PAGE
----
Henry IV, Roman Emperor
HENRY IV, ROMAN EMPEROR
Reigned 1056 to Aug. 7, 1106; b. Goslar, Germany, Nov. 11, 1050; d. Liège, buried Speyer. In 1056, on the death of his father, henry iii, he obtained the throne under the regency of his mother, Agnes of Poitou, and of anno of cologne and adalbert of bremen. After reaching his majority in 1065, he married Bertha of Saxony and inaugurated a policy aimed at extending the royal power, which had declined during the regency. The investiture struggle arose out of Henry's concern over the weakening of his power over the German bishops, who exercised broad authority and influence in the empire, and over his unwillingness to accommodate the principles of the gregorian reform.
The revolt of Saxony in 1073 had led to stern measures of repression on Henry's part, including the imprisonment of rebellious Saxon bishops. Moreover, the period of the regency had witnessed the return of open simony. gregory vii, elected in 1073, decided to take a firm hand in these matters. In 1075 he promulgated his decree against lay investiture and stated his theory of papal control over the bishops. Henry regarded this act as an invasion of his rights, ignored the pope, and intervened in episcopal elections in Milan. The papal legates summoned Henry to Rome. The emperor's response was the deposition of the Pope at Worms, supported by the majority of the German hierarchy (Jan. 24, 1076), an act later ratified by a meeting of North Italian bishops. Undeterred, Gregory excommunicated the emperor (February 14), forbidding his subjects in Germany and Italy to do him homage, thus virtually inviting the restive German nobility to rebel. This move was successful and Henry was ordered to appear before a German synod to be presided over by the pope and set for February 1077. He anticipated this unwelcome meeting by hastening to Canossa, where he did penance and received the absolution of the pope (Jan. 28, 1077). But the German princes, bent on preventing further growth of royal authority, ignored the reconciliation and elected Rudolf of Swabia as king. Henry faced a civil war. Again excommunicated by Gregory in May 1080, the emperor deposed the pope anew and secured the election of guibert of ravenna as Antipope Clement III. He then turned his attention to Rome. In June 1083 he entered the Leonine City and was crowned emperor in St. Peter's by Clement (Easter 1084). With the arrival of Robert Guiscard and the normans, Henry was forced to suspend operations. He returned to Germany, where Herman of Luxembourg, chosen successor to Rudolf, led the opposition. Henry's war with Gregory continued as a propaganda struggle until the pope died in 1085. After the brief reign of victor iii, Henry renewed his quarrel with urban ii. But revolt by his son Conrad (d. 1101) forced him to abandon Italy and his antipope. His attempt to arrange terms with pascal ii failed, and he found himself once more excommunicated in 1102. Finally, his son henry v revolted successfully in 1104, and Henry died in battle against him. His attempt to increase royal authority in the midst of the Gregorian reform ended in his own defeat and in the weakening of the empire.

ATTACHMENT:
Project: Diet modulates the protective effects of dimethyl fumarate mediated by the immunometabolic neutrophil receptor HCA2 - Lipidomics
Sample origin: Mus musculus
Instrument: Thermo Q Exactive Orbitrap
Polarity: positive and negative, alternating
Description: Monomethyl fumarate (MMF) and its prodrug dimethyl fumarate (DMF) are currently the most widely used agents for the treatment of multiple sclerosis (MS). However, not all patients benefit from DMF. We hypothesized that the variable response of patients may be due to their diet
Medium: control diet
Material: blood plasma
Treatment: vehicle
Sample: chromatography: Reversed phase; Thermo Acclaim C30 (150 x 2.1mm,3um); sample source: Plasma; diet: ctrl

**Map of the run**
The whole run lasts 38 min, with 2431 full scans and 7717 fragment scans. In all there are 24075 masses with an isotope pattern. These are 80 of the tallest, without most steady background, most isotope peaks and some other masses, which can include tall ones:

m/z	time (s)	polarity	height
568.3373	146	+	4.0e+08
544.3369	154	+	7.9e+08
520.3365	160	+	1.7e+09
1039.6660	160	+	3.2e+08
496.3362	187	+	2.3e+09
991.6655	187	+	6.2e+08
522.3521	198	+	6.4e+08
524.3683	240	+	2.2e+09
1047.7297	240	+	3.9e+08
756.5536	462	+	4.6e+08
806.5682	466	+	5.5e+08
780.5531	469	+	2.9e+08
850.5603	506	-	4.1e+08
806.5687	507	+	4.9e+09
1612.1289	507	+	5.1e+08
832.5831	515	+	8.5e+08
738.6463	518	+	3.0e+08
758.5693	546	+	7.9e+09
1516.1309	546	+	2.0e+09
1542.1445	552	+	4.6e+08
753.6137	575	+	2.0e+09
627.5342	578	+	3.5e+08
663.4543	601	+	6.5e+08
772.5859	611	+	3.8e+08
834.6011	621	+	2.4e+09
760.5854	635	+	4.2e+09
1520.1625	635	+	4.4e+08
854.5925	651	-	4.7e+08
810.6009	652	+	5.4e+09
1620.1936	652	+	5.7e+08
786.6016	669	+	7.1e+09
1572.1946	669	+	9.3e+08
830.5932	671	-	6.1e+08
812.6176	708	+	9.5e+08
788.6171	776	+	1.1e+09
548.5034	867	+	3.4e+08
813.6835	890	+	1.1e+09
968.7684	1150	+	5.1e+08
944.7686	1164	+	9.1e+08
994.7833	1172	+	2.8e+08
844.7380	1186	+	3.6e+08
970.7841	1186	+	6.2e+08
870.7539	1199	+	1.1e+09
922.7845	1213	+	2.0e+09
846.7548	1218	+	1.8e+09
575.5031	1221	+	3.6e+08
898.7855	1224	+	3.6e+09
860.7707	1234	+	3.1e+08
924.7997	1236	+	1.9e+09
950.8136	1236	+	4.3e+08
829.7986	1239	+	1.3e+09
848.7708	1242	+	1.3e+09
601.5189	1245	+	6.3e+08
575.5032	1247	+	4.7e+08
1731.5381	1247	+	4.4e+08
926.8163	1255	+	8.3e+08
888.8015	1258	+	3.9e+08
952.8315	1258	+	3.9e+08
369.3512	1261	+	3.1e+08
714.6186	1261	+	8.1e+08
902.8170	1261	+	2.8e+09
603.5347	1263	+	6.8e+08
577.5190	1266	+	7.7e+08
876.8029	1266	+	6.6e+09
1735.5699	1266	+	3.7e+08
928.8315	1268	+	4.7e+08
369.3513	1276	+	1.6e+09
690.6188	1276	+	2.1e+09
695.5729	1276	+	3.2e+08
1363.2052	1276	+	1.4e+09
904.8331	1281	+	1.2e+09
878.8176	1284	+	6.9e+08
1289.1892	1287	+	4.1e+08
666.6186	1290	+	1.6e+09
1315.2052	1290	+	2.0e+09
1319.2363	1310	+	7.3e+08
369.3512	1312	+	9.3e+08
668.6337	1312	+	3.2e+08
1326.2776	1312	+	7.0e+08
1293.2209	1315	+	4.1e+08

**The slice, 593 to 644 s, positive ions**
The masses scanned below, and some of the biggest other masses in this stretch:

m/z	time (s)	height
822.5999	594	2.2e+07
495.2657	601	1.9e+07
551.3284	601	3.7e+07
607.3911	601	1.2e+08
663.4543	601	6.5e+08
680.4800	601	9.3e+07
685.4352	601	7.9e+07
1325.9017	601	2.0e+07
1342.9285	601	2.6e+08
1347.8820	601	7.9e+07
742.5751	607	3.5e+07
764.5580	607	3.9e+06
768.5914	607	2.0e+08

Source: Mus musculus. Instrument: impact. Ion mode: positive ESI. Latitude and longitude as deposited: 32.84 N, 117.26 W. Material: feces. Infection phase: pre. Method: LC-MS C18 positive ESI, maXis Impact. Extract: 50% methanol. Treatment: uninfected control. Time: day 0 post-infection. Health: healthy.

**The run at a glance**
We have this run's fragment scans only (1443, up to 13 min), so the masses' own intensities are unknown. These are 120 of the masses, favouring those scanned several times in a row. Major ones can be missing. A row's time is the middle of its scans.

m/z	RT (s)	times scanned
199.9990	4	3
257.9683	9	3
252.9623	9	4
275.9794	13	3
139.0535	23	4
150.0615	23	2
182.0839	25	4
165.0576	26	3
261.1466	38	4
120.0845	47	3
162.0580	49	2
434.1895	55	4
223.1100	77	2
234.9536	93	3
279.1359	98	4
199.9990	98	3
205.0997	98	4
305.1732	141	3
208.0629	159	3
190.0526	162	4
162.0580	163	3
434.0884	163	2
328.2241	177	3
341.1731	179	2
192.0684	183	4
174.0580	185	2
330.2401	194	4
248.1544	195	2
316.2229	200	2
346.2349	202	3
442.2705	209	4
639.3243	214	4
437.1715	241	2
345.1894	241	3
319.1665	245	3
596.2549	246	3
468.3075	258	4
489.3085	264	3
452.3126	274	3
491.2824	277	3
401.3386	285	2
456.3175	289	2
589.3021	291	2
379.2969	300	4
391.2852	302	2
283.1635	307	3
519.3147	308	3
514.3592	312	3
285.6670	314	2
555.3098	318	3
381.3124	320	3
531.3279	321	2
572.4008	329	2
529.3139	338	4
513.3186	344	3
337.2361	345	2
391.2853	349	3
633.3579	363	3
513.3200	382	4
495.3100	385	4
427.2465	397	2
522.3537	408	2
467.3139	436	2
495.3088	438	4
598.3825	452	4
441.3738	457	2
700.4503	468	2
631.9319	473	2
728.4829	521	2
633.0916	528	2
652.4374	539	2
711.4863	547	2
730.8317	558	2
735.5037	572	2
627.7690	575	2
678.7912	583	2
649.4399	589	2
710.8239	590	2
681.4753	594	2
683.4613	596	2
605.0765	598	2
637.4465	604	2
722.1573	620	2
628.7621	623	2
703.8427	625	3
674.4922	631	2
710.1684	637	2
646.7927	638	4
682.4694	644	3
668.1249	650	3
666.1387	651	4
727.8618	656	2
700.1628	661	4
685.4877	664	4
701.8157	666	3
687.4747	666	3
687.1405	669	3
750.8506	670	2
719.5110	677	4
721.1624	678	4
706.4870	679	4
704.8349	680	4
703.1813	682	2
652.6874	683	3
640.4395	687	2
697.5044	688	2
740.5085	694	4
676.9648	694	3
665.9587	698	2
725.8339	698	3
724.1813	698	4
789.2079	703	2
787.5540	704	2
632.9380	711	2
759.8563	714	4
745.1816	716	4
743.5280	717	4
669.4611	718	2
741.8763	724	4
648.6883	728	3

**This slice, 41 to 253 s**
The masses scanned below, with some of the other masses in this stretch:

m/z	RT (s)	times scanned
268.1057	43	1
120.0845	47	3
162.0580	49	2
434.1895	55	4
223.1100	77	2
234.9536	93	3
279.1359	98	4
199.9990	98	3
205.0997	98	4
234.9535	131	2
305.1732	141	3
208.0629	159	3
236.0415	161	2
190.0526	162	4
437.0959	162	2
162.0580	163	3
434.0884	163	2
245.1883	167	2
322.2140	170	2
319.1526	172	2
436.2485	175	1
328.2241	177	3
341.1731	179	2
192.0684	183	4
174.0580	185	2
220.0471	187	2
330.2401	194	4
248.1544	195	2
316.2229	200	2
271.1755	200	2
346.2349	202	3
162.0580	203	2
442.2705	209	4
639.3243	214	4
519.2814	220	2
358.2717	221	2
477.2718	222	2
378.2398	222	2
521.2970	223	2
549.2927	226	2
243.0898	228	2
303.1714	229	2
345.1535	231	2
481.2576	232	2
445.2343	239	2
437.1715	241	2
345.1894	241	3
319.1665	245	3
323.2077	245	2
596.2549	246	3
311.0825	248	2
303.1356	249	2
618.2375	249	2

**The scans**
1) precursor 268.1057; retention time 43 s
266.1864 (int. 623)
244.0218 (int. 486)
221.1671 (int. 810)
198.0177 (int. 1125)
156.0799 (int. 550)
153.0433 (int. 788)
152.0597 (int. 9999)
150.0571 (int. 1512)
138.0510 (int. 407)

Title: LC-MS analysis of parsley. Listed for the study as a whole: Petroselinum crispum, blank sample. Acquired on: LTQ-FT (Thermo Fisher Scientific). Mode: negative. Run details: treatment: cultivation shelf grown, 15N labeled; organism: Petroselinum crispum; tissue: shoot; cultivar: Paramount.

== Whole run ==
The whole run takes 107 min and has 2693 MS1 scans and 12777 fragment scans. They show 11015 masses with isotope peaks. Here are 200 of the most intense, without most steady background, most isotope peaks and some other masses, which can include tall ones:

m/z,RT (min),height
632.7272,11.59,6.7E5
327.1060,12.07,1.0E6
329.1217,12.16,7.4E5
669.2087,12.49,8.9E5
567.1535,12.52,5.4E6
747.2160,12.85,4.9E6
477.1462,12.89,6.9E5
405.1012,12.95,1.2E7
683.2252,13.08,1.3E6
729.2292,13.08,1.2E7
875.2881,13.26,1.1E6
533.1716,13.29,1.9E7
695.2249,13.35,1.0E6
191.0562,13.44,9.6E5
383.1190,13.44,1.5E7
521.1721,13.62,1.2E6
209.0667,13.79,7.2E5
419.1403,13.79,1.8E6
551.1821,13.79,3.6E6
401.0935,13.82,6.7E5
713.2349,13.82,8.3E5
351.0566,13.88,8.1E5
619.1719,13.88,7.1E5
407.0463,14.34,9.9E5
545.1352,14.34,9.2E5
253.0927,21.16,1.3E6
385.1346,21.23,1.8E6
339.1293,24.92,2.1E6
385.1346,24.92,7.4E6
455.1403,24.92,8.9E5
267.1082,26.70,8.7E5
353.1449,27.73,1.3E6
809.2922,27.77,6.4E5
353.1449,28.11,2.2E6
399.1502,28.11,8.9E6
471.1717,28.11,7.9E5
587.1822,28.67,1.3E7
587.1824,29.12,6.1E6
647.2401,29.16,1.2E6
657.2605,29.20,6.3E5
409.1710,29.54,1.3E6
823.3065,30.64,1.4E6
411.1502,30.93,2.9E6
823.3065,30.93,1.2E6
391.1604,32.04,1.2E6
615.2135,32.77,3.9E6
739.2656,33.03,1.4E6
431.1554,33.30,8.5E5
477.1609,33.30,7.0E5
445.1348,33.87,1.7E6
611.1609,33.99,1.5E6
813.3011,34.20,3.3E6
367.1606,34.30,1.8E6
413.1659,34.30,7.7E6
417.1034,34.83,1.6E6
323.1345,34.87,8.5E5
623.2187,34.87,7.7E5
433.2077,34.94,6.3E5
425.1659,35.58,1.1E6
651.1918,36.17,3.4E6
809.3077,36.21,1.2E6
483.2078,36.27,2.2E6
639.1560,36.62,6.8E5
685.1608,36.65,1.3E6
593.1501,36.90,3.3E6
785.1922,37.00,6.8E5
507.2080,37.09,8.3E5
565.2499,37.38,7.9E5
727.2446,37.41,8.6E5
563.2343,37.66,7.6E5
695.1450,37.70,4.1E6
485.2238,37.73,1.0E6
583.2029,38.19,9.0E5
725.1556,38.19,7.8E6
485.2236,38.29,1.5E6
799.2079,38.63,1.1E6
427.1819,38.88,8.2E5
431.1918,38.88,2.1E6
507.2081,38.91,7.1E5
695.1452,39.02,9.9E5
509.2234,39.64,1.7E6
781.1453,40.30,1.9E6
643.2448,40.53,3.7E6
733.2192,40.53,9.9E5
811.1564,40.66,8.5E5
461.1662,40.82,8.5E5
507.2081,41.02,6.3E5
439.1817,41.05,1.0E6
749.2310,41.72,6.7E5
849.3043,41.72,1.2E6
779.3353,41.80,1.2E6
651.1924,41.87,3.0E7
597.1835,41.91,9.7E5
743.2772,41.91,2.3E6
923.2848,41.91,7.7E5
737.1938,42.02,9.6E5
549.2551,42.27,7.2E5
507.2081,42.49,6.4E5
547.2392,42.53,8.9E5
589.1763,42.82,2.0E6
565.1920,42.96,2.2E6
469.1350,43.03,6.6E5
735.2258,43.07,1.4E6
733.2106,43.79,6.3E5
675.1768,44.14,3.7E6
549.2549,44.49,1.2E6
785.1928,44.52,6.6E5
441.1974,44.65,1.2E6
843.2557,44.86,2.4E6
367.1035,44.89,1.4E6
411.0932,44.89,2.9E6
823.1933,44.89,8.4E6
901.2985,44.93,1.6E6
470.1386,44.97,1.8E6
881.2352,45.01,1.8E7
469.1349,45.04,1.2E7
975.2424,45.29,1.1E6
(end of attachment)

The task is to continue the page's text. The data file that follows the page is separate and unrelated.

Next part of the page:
Bibliography: g. meyer von knonau, Jahrbücher des deutschen Reiches unter Heinrich IV und Heinrich V, 7 v. (Leipzig 1890–1909). t. lindner, Kaiser Heinrich IV (Berlin 1881). k. hampe, Deutsche Kaisergeschichte in der Zeit der Salier und Staufer, ed. f. baethgen (10th ed. Heidelberg 1949). a. fliche and v. martin eds., Histoire de l'église depuis les origines jusqu'à nos jours (Paris 1935–) v.8. b. schmeidler, Kaiser Heinrich IV und seine Helfer im Investiturstreit (Leipzig 1927). g. tellenbach, Church, State and Christian Society at the Time of Investiture Contest (Oxford 1959). k. f. morrison, "Canossa: A Revision," Traditio 18 (1962) 121–148.
[j. m. powell]